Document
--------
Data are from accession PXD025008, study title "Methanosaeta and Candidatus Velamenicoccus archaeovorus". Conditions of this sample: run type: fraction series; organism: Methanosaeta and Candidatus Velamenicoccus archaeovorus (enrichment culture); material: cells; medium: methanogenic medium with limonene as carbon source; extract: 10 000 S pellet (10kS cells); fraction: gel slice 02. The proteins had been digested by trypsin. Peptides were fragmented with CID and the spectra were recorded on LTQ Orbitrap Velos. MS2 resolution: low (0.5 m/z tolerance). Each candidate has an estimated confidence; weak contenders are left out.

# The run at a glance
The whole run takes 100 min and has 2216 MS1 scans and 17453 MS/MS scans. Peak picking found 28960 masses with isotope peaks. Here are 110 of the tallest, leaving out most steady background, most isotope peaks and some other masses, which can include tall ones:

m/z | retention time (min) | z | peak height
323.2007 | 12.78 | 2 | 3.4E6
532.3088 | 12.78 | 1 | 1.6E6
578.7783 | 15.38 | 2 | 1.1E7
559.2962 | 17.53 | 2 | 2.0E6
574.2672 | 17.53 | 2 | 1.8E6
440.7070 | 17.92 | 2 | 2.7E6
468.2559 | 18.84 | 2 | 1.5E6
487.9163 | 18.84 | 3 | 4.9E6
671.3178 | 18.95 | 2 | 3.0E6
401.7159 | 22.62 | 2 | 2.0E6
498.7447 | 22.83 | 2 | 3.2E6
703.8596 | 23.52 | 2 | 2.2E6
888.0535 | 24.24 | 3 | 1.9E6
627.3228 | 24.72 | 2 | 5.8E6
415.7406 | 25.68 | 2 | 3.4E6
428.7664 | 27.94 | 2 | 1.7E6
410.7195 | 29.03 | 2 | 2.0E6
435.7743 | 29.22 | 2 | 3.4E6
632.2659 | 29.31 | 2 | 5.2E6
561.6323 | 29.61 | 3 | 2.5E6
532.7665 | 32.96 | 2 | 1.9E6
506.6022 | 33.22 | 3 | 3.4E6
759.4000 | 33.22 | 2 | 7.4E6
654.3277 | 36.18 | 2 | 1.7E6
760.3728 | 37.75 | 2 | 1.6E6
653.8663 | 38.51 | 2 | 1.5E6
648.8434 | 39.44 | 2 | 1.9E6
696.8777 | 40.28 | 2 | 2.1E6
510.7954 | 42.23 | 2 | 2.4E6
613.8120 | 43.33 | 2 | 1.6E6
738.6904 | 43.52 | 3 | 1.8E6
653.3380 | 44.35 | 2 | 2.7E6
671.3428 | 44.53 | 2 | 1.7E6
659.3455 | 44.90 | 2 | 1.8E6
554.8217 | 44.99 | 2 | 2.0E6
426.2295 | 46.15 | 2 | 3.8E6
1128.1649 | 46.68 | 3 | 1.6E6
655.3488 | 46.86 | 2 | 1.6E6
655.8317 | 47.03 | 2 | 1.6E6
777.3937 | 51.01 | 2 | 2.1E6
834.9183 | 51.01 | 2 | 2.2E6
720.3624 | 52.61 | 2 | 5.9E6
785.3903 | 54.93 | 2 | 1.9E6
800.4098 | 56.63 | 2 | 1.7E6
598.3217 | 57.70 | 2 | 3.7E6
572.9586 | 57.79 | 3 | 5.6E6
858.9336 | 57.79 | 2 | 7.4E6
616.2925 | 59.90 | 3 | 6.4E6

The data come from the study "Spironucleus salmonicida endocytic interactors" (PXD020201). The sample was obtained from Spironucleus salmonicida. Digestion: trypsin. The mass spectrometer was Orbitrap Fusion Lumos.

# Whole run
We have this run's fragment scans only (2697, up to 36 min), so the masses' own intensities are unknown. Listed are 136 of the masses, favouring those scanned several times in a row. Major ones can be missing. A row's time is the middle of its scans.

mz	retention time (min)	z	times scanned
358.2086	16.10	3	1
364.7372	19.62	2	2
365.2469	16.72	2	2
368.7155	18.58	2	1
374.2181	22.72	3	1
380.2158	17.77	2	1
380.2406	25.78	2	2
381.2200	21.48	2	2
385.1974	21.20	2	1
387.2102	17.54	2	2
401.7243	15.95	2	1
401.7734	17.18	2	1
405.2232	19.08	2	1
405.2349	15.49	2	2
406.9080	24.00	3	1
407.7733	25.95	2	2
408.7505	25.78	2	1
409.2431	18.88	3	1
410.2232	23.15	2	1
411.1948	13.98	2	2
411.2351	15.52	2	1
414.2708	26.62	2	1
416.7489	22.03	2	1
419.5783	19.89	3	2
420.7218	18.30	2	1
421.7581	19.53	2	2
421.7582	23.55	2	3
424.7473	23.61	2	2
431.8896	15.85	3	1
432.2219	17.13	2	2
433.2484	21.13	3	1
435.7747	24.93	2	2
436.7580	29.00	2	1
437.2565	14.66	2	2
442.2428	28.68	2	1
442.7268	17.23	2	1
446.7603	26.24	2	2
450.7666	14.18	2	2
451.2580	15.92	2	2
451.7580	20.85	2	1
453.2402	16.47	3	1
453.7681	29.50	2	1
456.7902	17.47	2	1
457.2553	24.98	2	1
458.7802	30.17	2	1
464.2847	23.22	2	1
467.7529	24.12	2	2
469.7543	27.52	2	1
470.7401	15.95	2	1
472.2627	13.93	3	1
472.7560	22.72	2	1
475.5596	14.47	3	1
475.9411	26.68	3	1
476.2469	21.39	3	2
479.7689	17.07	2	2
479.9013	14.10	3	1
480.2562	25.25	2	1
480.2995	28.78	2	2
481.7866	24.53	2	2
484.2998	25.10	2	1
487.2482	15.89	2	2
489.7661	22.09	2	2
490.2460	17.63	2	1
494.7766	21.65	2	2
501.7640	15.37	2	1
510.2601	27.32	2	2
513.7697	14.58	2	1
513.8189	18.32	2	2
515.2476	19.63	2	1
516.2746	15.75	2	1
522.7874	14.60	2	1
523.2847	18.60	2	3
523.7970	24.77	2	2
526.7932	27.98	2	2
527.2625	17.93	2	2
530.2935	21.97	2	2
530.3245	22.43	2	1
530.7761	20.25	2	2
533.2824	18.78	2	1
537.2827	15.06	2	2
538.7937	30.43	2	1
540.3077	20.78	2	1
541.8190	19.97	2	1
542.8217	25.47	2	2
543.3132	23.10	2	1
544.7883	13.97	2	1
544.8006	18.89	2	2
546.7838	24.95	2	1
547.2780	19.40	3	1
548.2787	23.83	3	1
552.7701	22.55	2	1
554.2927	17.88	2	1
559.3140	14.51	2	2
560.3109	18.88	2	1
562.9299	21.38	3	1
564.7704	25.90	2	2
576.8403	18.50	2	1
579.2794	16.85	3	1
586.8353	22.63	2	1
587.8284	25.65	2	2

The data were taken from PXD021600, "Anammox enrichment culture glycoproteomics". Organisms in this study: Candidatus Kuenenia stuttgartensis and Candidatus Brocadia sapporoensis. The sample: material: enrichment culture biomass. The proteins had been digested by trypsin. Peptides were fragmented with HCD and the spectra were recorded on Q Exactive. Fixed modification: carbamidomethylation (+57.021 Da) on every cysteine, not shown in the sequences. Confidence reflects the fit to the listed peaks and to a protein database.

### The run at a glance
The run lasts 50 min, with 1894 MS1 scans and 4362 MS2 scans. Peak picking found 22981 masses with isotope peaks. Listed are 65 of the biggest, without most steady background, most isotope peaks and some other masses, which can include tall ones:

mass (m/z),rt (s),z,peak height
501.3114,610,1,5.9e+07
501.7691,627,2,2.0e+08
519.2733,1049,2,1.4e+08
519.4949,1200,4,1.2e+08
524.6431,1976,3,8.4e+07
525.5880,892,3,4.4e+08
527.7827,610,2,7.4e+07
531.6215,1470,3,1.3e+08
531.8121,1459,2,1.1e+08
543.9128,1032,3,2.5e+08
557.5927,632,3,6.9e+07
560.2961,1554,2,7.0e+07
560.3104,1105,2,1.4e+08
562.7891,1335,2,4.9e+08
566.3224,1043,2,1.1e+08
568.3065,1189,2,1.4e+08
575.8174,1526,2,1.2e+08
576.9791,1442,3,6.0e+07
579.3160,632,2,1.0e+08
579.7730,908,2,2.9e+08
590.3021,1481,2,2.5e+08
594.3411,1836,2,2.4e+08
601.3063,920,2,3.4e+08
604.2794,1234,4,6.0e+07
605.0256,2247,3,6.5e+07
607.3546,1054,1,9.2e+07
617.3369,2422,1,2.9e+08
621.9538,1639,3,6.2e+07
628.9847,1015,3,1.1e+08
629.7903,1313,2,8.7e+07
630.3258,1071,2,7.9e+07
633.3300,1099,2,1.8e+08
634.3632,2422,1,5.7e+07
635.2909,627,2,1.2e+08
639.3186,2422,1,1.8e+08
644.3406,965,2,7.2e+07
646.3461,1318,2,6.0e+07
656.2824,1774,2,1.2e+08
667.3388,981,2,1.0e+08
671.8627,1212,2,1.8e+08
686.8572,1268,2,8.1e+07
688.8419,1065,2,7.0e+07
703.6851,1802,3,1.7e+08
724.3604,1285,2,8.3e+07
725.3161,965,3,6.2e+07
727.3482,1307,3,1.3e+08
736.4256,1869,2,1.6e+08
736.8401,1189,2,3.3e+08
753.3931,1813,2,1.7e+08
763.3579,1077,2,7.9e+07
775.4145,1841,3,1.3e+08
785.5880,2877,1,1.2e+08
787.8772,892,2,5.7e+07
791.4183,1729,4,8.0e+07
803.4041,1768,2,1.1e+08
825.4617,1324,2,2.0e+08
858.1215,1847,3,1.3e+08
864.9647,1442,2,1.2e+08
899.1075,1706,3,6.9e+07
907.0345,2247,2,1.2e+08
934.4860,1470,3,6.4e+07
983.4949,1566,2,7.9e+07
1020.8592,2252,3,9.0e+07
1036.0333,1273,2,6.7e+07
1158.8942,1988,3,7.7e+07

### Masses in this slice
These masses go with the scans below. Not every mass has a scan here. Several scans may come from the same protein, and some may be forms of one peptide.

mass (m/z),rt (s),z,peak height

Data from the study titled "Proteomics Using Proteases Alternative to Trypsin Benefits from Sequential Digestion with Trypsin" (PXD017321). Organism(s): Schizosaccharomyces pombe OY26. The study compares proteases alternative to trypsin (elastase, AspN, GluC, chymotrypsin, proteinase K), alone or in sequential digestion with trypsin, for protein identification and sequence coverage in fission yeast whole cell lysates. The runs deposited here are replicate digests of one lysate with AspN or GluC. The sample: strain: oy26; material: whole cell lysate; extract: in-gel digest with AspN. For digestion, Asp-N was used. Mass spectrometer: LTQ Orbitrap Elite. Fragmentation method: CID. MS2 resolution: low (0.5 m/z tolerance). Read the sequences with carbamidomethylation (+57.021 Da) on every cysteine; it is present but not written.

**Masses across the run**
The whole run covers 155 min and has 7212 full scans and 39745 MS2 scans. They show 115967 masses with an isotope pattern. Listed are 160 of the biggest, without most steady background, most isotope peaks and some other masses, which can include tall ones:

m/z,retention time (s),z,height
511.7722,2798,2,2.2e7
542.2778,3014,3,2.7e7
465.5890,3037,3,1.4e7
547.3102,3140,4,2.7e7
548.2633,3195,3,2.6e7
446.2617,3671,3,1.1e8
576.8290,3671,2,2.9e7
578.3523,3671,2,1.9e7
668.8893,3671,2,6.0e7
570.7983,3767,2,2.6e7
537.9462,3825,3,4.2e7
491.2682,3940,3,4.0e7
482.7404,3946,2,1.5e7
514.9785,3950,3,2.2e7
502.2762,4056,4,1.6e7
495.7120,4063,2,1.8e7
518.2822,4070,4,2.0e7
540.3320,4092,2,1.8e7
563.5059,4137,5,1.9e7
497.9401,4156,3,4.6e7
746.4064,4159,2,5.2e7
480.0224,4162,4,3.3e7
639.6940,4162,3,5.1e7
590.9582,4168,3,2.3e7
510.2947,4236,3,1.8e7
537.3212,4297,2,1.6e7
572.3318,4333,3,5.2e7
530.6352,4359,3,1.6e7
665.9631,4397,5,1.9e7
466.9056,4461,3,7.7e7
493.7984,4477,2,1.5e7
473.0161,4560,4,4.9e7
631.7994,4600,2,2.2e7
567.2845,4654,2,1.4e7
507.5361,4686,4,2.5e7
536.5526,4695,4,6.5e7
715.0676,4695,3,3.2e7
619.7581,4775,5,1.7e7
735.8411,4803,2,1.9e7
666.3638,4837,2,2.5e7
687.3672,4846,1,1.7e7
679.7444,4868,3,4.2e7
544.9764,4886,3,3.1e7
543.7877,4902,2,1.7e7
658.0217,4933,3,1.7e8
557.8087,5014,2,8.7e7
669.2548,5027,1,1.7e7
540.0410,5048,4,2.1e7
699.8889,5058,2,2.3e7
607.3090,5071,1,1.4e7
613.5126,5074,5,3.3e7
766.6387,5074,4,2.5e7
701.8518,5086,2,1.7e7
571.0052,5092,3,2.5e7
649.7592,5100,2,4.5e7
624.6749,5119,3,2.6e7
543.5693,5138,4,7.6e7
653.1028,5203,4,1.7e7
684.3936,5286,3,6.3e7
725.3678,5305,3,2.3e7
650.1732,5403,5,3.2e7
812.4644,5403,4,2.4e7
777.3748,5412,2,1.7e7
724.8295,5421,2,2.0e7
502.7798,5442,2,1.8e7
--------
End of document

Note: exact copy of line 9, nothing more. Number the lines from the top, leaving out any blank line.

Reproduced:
574.2672 | 17.53 | 2 | 1.8E6